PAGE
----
As another school year begins and students start their back-to-school errands and activities, one of the questions on their mind is whether or not to get traditional bound textbooks, or to go digital—to follow the new trend of purchasing or renting “e-textbooks” on a tablet or e-reader. What are the advantages and disadvantages of e-textbooks, and which tablets are best if a student chooses to go the digital route? Let’s explore these questions.
One advantage of the e-textbook, obviously, is space—if all your textbooks are located on one small, easily transportable and storable e-reader, your bookbag or satchel won’t be loaded down with multiple heavy textbooks. Especially if you’re living off-campus and have a decent walk to your classes each day, this can save you quite the strain on your shoulders and back.
Another advantage is that e-textbooks offer a rental service. Instead of having to purchase costly textbooks outright, you can rent the books from the publisher for the duration of your semester. Not only is this cheaper, it also avoids the lines and hassle of the book buyback process at the end of each semester.
One of the primary disadvantages of the e-textbook format is that many textbooks aren’t available as e-textbooks. This means that if you drop several hundred dollars on a nice tablet or e-reader, you may still find that only a couple of your textbooks are actually available for purchase or to rent.
E-textbook formatting can also be a rather dicey affair—many students complain that the e-textbooks they’ve purchased or rented, because of all the graphics and pictures in the texts, are actually very difficult to comfortably read and study. It can be quite a pain to have to page back and forth to see all of a figure or to read only one small paragraph at a time.
Another disadvantage is that highlighting and marking off relevant or test-worthy selections in an e-textbook is difficult compared to doing so in a traditionally bound textbook. Accessing these sections is simply not a smooth process when one goes back to read them and cram for an exam.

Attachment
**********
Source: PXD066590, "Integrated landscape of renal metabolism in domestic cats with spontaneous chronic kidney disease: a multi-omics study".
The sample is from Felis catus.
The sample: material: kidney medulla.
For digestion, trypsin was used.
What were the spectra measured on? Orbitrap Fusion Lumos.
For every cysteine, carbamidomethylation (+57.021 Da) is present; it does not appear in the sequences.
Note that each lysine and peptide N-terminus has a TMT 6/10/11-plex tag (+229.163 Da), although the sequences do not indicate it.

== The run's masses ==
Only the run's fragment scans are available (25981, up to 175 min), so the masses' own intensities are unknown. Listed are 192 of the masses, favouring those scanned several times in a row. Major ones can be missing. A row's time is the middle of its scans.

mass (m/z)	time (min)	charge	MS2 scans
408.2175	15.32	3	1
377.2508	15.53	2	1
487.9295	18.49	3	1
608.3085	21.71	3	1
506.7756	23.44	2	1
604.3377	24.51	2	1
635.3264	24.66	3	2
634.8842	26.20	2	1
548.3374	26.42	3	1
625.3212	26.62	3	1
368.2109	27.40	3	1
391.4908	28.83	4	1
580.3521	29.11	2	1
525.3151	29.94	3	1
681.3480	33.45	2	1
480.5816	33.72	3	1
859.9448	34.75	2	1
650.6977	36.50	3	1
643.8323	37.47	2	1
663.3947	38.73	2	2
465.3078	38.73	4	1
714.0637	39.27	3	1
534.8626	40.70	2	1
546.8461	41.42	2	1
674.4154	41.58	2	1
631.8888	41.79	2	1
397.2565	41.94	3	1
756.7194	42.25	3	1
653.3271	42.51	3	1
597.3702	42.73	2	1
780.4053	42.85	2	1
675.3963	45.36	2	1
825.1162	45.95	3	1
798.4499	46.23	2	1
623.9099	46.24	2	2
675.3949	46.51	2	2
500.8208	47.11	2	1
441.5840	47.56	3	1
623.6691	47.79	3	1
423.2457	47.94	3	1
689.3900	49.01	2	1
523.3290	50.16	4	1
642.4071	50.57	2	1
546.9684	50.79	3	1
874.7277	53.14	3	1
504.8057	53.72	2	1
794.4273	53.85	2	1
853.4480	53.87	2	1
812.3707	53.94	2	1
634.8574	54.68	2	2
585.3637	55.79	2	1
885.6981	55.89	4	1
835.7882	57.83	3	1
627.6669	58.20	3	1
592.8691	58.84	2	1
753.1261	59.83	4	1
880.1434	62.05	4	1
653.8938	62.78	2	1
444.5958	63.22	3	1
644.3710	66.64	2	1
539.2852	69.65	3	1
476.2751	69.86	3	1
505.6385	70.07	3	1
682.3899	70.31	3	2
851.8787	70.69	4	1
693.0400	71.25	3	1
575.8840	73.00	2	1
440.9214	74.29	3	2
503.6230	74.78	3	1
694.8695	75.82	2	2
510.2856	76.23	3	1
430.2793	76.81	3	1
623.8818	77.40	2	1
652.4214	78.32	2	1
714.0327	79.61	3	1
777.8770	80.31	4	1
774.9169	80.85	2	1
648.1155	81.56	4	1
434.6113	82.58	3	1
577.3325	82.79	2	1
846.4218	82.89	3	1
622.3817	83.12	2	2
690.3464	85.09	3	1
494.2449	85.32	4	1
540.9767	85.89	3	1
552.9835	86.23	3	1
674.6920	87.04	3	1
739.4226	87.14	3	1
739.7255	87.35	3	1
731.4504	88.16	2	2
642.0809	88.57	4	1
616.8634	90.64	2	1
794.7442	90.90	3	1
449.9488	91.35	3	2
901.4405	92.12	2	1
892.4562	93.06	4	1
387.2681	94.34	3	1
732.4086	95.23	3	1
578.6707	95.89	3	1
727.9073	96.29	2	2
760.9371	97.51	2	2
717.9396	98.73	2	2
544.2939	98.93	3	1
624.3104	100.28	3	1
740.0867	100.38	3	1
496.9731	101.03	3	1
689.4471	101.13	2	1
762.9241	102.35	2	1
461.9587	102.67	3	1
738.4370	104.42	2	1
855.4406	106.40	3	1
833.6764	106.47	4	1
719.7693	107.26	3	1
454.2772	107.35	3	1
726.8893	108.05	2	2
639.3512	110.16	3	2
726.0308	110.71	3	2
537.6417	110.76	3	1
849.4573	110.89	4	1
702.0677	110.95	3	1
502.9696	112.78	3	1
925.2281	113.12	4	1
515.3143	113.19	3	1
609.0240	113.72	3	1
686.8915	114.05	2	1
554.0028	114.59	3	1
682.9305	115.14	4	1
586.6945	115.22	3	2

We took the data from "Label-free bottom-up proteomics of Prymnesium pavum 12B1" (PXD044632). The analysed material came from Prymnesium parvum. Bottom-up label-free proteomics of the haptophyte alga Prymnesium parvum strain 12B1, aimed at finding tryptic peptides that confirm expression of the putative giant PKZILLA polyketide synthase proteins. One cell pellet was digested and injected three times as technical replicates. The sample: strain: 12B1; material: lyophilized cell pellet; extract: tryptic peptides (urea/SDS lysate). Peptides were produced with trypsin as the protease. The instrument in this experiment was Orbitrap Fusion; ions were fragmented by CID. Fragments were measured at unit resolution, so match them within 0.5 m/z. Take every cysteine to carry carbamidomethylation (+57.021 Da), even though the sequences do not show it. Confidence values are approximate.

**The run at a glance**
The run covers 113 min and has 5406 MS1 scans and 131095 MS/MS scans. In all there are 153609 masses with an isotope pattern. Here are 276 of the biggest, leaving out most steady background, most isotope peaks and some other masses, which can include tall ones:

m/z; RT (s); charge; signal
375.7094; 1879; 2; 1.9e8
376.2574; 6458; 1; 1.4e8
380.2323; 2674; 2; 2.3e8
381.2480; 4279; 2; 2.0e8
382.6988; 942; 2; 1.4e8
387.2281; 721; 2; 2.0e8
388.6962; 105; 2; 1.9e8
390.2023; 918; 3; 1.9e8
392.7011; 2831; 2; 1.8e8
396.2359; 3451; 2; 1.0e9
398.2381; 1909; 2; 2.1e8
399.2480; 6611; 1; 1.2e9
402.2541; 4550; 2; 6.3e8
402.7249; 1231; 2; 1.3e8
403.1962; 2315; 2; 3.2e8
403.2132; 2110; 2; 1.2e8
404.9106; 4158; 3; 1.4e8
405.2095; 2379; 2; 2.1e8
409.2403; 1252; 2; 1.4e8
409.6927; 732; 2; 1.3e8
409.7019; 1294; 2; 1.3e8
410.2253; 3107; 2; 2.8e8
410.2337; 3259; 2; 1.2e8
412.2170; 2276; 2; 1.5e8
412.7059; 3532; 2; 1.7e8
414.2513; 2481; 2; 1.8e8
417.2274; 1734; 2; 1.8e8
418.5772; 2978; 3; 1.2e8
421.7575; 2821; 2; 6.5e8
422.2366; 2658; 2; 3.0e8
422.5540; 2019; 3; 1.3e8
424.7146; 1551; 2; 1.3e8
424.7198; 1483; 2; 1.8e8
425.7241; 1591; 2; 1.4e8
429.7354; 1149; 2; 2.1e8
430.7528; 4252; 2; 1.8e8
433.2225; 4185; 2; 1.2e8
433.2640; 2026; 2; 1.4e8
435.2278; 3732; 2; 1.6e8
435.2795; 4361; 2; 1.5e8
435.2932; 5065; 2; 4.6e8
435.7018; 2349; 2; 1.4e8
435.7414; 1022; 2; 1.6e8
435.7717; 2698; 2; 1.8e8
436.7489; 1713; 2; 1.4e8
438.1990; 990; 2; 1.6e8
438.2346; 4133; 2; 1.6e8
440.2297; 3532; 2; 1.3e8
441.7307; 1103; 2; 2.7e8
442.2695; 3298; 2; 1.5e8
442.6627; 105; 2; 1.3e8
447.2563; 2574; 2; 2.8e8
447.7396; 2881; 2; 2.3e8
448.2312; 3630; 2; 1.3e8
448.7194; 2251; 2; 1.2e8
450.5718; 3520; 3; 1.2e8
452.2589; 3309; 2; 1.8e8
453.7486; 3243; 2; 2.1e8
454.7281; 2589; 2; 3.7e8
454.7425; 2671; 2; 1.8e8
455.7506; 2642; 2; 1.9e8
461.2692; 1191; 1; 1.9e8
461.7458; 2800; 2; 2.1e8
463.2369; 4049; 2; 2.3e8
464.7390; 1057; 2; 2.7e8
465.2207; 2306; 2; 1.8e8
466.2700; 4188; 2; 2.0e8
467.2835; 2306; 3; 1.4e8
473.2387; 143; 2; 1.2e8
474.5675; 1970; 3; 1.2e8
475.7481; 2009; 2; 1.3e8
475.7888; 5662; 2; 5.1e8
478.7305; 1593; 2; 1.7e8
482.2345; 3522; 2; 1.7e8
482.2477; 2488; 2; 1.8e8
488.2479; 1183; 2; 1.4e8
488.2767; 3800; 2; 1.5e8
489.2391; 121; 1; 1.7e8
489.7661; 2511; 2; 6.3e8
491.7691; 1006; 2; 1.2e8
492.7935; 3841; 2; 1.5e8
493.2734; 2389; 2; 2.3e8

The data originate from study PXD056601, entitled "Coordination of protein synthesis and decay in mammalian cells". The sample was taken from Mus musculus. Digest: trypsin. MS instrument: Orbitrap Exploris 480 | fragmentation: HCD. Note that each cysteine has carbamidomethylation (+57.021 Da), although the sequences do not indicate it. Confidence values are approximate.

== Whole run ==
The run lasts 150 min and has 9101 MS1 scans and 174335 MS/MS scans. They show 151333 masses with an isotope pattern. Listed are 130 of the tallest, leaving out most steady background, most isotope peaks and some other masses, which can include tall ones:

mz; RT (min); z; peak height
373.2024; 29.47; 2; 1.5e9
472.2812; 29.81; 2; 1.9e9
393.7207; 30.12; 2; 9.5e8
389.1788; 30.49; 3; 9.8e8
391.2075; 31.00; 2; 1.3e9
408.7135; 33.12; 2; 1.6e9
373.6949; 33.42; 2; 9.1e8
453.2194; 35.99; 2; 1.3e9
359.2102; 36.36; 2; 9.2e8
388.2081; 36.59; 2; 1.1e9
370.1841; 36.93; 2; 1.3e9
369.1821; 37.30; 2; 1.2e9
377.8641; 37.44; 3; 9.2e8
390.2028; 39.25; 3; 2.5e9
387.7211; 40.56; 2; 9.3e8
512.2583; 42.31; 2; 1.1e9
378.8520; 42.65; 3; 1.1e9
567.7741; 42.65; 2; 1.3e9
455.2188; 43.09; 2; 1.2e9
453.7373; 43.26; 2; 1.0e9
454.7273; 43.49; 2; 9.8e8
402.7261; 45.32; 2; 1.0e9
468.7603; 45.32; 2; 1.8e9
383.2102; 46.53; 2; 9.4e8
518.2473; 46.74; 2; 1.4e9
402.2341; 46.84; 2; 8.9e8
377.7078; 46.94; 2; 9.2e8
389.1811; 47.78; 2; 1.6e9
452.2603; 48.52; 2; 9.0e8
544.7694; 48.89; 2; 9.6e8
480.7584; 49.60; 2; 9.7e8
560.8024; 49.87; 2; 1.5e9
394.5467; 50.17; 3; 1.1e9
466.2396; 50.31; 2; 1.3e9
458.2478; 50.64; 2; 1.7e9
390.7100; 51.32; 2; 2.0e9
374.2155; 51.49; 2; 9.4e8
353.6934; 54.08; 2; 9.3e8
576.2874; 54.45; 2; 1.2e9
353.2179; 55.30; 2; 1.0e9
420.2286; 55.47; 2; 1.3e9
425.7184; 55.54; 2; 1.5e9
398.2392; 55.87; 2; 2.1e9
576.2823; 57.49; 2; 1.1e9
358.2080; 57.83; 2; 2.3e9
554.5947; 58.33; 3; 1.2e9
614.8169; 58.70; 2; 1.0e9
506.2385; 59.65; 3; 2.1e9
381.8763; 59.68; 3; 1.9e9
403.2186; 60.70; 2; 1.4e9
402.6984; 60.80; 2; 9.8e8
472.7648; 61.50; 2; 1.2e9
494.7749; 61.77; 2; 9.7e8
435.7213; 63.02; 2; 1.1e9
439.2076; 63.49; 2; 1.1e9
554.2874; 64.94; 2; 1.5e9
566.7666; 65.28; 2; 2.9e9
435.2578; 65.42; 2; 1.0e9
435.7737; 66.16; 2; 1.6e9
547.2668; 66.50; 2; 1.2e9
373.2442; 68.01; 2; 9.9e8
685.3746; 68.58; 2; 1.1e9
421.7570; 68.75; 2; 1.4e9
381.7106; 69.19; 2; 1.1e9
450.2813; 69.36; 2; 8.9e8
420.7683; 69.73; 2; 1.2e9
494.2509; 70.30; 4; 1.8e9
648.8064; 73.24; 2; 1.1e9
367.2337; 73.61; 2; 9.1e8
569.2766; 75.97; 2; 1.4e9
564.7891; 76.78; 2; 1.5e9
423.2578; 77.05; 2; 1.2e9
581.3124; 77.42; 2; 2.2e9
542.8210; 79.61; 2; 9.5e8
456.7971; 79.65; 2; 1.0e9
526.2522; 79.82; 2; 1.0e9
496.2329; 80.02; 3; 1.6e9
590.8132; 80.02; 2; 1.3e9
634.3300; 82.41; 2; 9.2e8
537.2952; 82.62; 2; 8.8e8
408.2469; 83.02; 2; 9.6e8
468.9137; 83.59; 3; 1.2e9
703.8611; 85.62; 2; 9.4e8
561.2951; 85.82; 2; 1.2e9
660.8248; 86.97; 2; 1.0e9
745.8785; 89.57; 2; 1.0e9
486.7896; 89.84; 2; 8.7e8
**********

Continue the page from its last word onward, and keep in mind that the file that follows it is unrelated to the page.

What Tablets Or E-Readers Are Best
If one does decide to go digital, however, there are some tablets which are better than others. One of the primary e-readers on the market, Barnes and Noble’s Nook, actually doesn’t offer e-textbooks at all, surprisingly. This automatically removes one of the biggest tablets from the discussion.
Amazon’s Kindle does, and Amazon offers many thousands of textbooks in digital format for their devices, both for purchase and for rental. Given the nature of e-textbooks, though, and given the formatting issues discussed above, it would be best to purchase the slightly more expensive Kindle Fire (which has a full-color display and a much larger screen), rather than the regular Kindle or Kindle Touch.
Perhaps even better than the Kindle Fire, however, is the iPad. The iPad can also be used to download rented or purchased Amazon e-textbooks, but the screen is much larger than that of the Kindle Fire. Ultimately, the larger the screen, the lesser the formatting problems discussed above, and this makes the iPad—although indeed a great deal more expensive than most of the other options—the best choice for those looking to go as digital as possible this semester when it comes to purchasing or renting their textbooks.
Tarin Marken has her Masters in computer science and loved using e-textbooks. She wrote this on behalf of justcolleges.com, where you can make your education matter.